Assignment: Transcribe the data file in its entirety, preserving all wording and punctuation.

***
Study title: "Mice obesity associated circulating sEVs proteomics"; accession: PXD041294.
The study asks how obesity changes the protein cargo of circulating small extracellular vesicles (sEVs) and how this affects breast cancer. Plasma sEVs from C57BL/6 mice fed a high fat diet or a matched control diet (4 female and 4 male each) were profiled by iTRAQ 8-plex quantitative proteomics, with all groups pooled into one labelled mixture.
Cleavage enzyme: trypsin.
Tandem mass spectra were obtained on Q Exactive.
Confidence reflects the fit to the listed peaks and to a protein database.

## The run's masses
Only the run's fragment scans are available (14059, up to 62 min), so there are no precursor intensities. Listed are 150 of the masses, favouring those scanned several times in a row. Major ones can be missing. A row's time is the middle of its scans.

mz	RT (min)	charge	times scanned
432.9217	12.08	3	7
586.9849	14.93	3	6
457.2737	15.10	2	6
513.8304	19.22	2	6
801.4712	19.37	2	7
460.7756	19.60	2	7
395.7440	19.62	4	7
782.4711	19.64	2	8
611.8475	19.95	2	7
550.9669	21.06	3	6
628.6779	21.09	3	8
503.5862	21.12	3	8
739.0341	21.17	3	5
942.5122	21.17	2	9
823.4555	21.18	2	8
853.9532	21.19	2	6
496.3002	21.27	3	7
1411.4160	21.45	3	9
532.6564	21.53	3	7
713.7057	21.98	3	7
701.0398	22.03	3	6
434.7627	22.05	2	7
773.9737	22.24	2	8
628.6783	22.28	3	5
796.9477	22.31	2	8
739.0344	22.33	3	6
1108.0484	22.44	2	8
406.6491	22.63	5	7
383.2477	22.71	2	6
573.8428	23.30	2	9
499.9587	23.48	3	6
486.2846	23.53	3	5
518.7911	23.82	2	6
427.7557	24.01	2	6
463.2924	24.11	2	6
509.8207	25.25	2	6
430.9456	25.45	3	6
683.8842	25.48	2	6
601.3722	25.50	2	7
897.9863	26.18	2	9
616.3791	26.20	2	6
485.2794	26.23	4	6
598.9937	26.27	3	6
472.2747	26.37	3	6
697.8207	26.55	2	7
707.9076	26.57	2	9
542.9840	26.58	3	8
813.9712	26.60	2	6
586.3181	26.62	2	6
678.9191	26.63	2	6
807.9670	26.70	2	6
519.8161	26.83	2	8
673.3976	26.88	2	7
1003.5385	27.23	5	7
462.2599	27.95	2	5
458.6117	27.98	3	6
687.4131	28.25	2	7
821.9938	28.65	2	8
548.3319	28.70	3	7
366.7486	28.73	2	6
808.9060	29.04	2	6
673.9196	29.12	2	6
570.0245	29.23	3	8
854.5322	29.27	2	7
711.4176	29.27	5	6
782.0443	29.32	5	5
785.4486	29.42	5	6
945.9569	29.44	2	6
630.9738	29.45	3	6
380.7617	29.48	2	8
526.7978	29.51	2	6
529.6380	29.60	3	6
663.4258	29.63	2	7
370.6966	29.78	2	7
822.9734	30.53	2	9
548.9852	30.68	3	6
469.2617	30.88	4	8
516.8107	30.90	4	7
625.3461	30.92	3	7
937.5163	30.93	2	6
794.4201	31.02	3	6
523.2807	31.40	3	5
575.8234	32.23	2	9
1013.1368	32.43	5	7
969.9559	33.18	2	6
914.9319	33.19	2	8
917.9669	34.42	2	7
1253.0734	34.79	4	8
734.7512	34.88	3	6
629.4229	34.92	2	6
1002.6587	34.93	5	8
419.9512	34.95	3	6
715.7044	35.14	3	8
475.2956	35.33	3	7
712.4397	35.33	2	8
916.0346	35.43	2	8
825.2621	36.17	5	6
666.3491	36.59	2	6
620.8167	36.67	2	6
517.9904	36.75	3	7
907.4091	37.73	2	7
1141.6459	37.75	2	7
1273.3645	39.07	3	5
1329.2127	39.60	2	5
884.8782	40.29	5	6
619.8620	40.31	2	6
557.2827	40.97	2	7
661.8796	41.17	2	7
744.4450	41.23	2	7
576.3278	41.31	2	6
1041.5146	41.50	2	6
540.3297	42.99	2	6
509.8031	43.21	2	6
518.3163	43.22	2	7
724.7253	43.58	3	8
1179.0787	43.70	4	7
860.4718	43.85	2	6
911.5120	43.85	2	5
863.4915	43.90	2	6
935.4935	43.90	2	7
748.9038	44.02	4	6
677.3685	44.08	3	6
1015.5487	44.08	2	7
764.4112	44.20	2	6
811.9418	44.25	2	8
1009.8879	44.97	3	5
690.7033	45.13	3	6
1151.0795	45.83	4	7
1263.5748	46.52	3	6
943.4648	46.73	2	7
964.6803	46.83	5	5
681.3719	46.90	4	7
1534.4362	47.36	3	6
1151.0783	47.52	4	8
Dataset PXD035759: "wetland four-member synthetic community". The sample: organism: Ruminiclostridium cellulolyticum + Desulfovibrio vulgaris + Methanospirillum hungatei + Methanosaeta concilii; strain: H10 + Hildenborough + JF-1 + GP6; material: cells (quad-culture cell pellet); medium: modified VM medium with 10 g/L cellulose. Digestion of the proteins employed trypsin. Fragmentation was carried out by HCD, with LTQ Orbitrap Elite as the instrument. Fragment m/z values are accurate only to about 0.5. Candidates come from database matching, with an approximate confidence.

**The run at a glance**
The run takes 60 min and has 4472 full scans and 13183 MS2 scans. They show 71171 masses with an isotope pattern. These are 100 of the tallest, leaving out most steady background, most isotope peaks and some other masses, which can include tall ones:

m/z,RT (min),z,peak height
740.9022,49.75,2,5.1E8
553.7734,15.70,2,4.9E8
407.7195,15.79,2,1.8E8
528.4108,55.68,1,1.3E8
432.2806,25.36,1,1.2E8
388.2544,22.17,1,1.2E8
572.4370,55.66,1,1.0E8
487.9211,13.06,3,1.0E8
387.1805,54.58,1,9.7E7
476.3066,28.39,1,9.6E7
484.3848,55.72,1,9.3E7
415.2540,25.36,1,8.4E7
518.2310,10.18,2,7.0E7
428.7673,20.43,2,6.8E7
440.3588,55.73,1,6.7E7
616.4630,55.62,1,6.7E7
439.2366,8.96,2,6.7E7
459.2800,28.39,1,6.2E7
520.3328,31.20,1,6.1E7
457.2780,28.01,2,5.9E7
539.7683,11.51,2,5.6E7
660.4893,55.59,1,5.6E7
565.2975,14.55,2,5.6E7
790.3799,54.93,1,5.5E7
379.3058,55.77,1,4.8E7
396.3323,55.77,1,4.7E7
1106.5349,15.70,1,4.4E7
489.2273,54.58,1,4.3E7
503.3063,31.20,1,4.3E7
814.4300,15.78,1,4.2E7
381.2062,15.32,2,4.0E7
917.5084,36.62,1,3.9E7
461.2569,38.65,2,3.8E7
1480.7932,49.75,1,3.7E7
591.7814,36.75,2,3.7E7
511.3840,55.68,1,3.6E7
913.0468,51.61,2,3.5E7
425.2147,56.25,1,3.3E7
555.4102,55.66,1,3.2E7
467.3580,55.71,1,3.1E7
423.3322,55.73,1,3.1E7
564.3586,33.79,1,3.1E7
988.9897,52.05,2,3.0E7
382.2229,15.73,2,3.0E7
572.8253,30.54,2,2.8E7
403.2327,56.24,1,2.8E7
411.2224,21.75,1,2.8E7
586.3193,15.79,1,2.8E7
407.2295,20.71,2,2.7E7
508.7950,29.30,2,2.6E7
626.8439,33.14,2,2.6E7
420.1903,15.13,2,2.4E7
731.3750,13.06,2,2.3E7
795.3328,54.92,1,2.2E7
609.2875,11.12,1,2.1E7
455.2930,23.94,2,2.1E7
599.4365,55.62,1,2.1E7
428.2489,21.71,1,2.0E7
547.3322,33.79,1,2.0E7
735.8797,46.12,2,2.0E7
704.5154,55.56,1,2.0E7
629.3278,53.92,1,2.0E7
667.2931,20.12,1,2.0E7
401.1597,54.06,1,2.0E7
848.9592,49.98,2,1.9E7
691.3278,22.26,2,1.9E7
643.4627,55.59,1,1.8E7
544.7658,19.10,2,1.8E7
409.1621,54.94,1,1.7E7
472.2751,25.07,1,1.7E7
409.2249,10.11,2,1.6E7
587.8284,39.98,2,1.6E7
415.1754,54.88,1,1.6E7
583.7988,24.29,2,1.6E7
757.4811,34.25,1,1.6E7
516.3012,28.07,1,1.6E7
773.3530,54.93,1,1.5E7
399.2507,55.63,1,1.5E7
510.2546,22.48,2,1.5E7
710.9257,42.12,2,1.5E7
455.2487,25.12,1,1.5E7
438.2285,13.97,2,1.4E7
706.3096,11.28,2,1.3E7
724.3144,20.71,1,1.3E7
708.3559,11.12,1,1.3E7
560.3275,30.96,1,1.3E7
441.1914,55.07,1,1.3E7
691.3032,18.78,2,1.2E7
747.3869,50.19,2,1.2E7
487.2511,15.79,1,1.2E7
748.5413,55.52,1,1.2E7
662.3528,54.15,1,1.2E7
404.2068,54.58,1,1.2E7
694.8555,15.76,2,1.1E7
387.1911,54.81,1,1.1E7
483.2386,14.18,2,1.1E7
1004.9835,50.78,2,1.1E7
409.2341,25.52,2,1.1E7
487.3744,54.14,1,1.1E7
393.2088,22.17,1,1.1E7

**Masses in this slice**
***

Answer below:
Study title: "Mice obesity associated circulating sEVs proteomics"; accession: PXD041294.
The study asks how obesity changes the protein cargo of circulating small extracellular vesicles (sEVs) and how this affects breast cancer. Plasma sEVs from C57BL/6 mice fed a high fat diet or a matched control diet (4 female and 4 male each) were profiled by iTRAQ 8-plex quantitative proteomics, with all groups pooled into one labelled mixture.
Cleavage enzyme: trypsin.
Tandem mass spectra were obtained on Q Exactive.
Confidence reflects the fit to the listed peaks and to a protein database.

## The run's masses
Only the run's fragment scans are available (14059, up to 62 min), so there are no precursor intensities. Listed are 150 of the masses, favouring those scanned several times in a row. Major ones can be missing. A row's time is the middle of its scans.

mz	RT (min)	charge	times scanned
432.9217	12.08	3	7
586.9849	14.93	3	6
457.2737	15.10	2	6
513.8304	19.22	2	6
801.4712	19.37	2	7
460.7756	19.60	2	7
395.7440	19.62	4	7
782.4711	19.64	2	8
611.8475	19.95	2	7
550.9669	21.06	3	6
628.6779	21.09	3	8
503.5862	21.12	3	8
739.0341	21.17	3	5
942.5122	21.17	2	9
823.4555	21.18	2	8
853.9532	21.19	2	6
496.3002	21.27	3	7
1411.4160	21.45	3	9
532.6564	21.53	3	7
713.7057	21.98	3	7
701.0398	22.03	3	6
434.7627	22.05	2	7
773.9737	22.24	2	8
628.6783	22.28	3	5
796.9477	22.31	2	8
739.0344	22.33	3	6
1108.0484	22.44	2	8
406.6491	22.63	5	7
383.2477	22.71	2	6
573.8428	23.30	2	9
499.9587	23.48	3	6
486.2846	23.53	3	5
518.7911	23.82	2	6
427.7557	24.01	2	6
463.2924	24.11	2	6
509.8207	25.25	2	6
430.9456	25.45	3	6
683.8842	25.48	2	6
601.3722	25.50	2	7
897.9863	26.18	2	9
616.3791	26.20	2	6
485.2794	26.23	4	6
598.9937	26.27	3	6
472.2747	26.37	3	6
697.8207	26.55	2	7
707.9076	26.57	2	9
542.9840	26.58	3	8
813.9712	26.60	2	6
586.3181	26.62	2	6
678.9191	26.63	2	6
807.9670	26.70	2	6
519.8161	26.83	2	8
673.3976	26.88	2	7
1003.5385	27.23	5	7
462.2599	27.95	2	5
458.6117	27.98	3	6
687.4131	28.25	2	7
821.9938	28.65	2	8
548.3319	28.70	3	7
366.7486	28.73	2	6
808.9060	29.04	2	6
673.9196	29.12	2	6
570.0245	29.23	3	8
854.5322	29.27	2	7
711.4176	29.27	5	6
782.0443	29.32	5	5
785.4486	29.42	5	6
945.9569	29.44	2	6
630.9738	29.45	3	6
380.7617	29.48	2	8
526.7978	29.51	2	6
529.6380	29.60	3	6
663.4258	29.63	2	7
370.6966	29.78	2	7
822.9734	30.53	2	9
548.9852	30.68	3	6
469.2617	30.88	4	8
516.8107	30.90	4	7
625.3461	30.92	3	7
937.5163	30.93	2	6
794.4201	31.02	3	6
523.2807	31.40	3	5
575.8234	32.23	2	9
1013.1368	32.43	5	7
969.9559	33.18	2	6
914.9319	33.19	2	8
917.9669	34.42	2	7
1253.0734	34.79	4	8
734.7512	34.88	3	6
629.4229	34.92	2	6
1002.6587	34.93	5	8
419.9512	34.95	3	6
715.7044	35.14	3	8
475.2956	35.33	3	7
712.4397	35.33	2	8
916.0346	35.43	2	8
825.2621	36.17	5	6
666.3491	36.59	2	6
620.8167	36.67	2	6
517.9904	36.75	3	7
907.4091	37.73	2	7
1141.6459	37.75	2	7
1273.3645	39.07	3	5
1329.2127	39.60	2	5
884.8782	40.29	5	6
619.8620	40.31	2	6
557.2827	40.97	2	7
661.8796	41.17	2	7
744.4450	41.23	2	7
576.3278	41.31	2	6
1041.5146	41.50	2	6
540.3297	42.99	2	6
509.8031	43.21	2	6
518.3163	43.22	2	7
724.7253	43.58	3	8
1179.0787	43.70	4	7
860.4718	43.85	2	6
911.5120	43.85	2	5
863.4915	43.90	2	6
935.4935	43.90	2	7
748.9038	44.02	4	6
677.3685	44.08	3	6
1015.5487	44.08	2	7
764.4112	44.20	2	6
811.9418	44.25	2	8
1009.8879	44.97	3	5
690.7033	45.13	3	6
1151.0795	45.83	4	7
1263.5748	46.52	3	6
943.4648	46.73	2	7
964.6803	46.83	5	5
681.3719	46.90	4	7
1534.4362	47.36	3	6
1151.0783	47.52	4	8
Dataset PXD035759: "wetland four-member synthetic community". The sample: organism: Ruminiclostridium cellulolyticum + Desulfovibrio vulgaris + Methanospirillum hungatei + Methanosaeta concilii; strain: H10 + Hildenborough + JF-1 + GP6; material: cells (quad-culture cell pellet); medium: modified VM medium with 10 g/L cellulose. Digestion of the proteins employed trypsin. Fragmentation was carried out by HCD, with LTQ Orbitrap Elite as the instrument. Fragment m/z values are accurate only to about 0.5. Candidates come from database matching, with an approximate confidence.

**The run at a glance**
The run takes 60 min and has 4472 full scans and 13183 MS2 scans. They show 71171 masses with an isotope pattern. These are 100 of the tallest, leaving out most steady background, most isotope peaks and some other masses, which can include tall ones:

m/z,RT (min),z,peak height
740.9022,49.75,2,5.1E8
553.7734,15.70,2,4.9E8
407.7195,15.79,2,1.8E8
528.4108,55.68,1,1.3E8
432.2806,25.36,1,1.2E8
388.2544,22.17,1,1.2E8
572.4370,55.66,1,1.0E8
487.9211,13.06,3,1.0E8
387.1805,54.58,1,9.7E7
476.3066,28.39,1,9.6E7
484.3848,55.72,1,9.3E7
415.2540,25.36,1,8.4E7
518.2310,10.18,2,7.0E7
428.7673,20.43,2,6.8E7
440.3588,55.73,1,6.7E7
616.4630,55.62,1,6.7E7
439.2366,8.96,2,6.7E7
459.2800,28.39,1,6.2E7
520.3328,31.20,1,6.1E7
457.2780,28.01,2,5.9E7
539.7683,11.51,2,5.6E7
660.4893,55.59,1,5.6E7
565.2975,14.55,2,5.6E7
790.3799,54.93,1,5.5E7
379.3058,55.77,1,4.8E7
396.3323,55.77,1,4.7E7
1106.5349,15.70,1,4.4E7
489.2273,54.58,1,4.3E7
503.3063,31.20,1,4.3E7
814.4300,15.78,1,4.2E7
381.2062,15.32,2,4.0E7
917.5084,36.62,1,3.9E7
461.2569,38.65,2,3.8E7
1480.7932,49.75,1,3.7E7
591.7814,36.75,2,3.7E7
511.3840,55.68,1,3.6E7
913.0468,51.61,2,3.5E7
425.2147,56.25,1,3.3E7
555.4102,55.66,1,3.2E7
467.3580,55.71,1,3.1E7
423.3322,55.73,1,3.1E7
564.3586,33.79,1,3.1E7
988.9897,52.05,2,3.0E7
382.2229,15.73,2,3.0E7
572.8253,30.54,2,2.8E7
403.2327,56.24,1,2.8E7
411.2224,21.75,1,2.8E7
586.3193,15.79,1,2.8E7
407.2295,20.71,2,2.7E7
508.7950,29.30,2,2.6E7
626.8439,33.14,2,2.6E7
420.1903,15.13,2,2.4E7
731.3750,13.06,2,2.3E7
795.3328,54.92,1,2.2E7
609.2875,11.12,1,2.1E7
455.2930,23.94,2,2.1E7
599.4365,55.62,1,2.1E7
428.2489,21.71,1,2.0E7
547.3322,33.79,1,2.0E7
735.8797,46.12,2,2.0E7
704.5154,55.56,1,2.0E7
629.3278,53.92,1,2.0E7
667.2931,20.12,1,2.0E7
401.1597,54.06,1,2.0E7
848.9592,49.98,2,1.9E7
691.3278,22.26,2,1.9E7
643.4627,55.59,1,1.8E7
544.7658,19.10,2,1.8E7
409.1621,54.94,1,1.7E7
472.2751,25.07,1,1.7E7
409.2249,10.11,2,1.6E7
587.8284,39.98,2,1.6E7
415.1754,54.88,1,1.6E7
583.7988,24.29,2,1.6E7
757.4811,34.25,1,1.6E7
516.3012,28.07,1,1.6E7
773.3530,54.93,1,1.5E7
399.2507,55.63,1,1.5E7
510.2546,22.48,2,1.5E7
710.9257,42.12,2,1.5E7
455.2487,25.12,1,1.5E7
438.2285,13.97,2,1.4E7
706.3096,11.28,2,1.3E7
724.3144,20.71,1,1.3E7
708.3559,11.12,1,1.3E7
560.3275,30.96,1,1.3E7
441.1914,55.07,1,1.3E7
691.3032,18.78,2,1.2E7
747.3869,50.19,2,1.2E7
487.2511,15.79,1,1.2E7
748.5413,55.52,1,1.2E7
662.3528,54.15,1,1.2E7
404.2068,54.58,1,1.2E7
694.8555,15.76,2,1.1E7
387.1911,54.81,1,1.1E7
483.2386,14.18,2,1.1E7
1004.9835,50.78,2,1.1E7
409.2341,25.52,2,1.1E7
487.3744,54.14,1,1.1E7
393.2088,22.17,1,1.1E7

**Masses in this slice**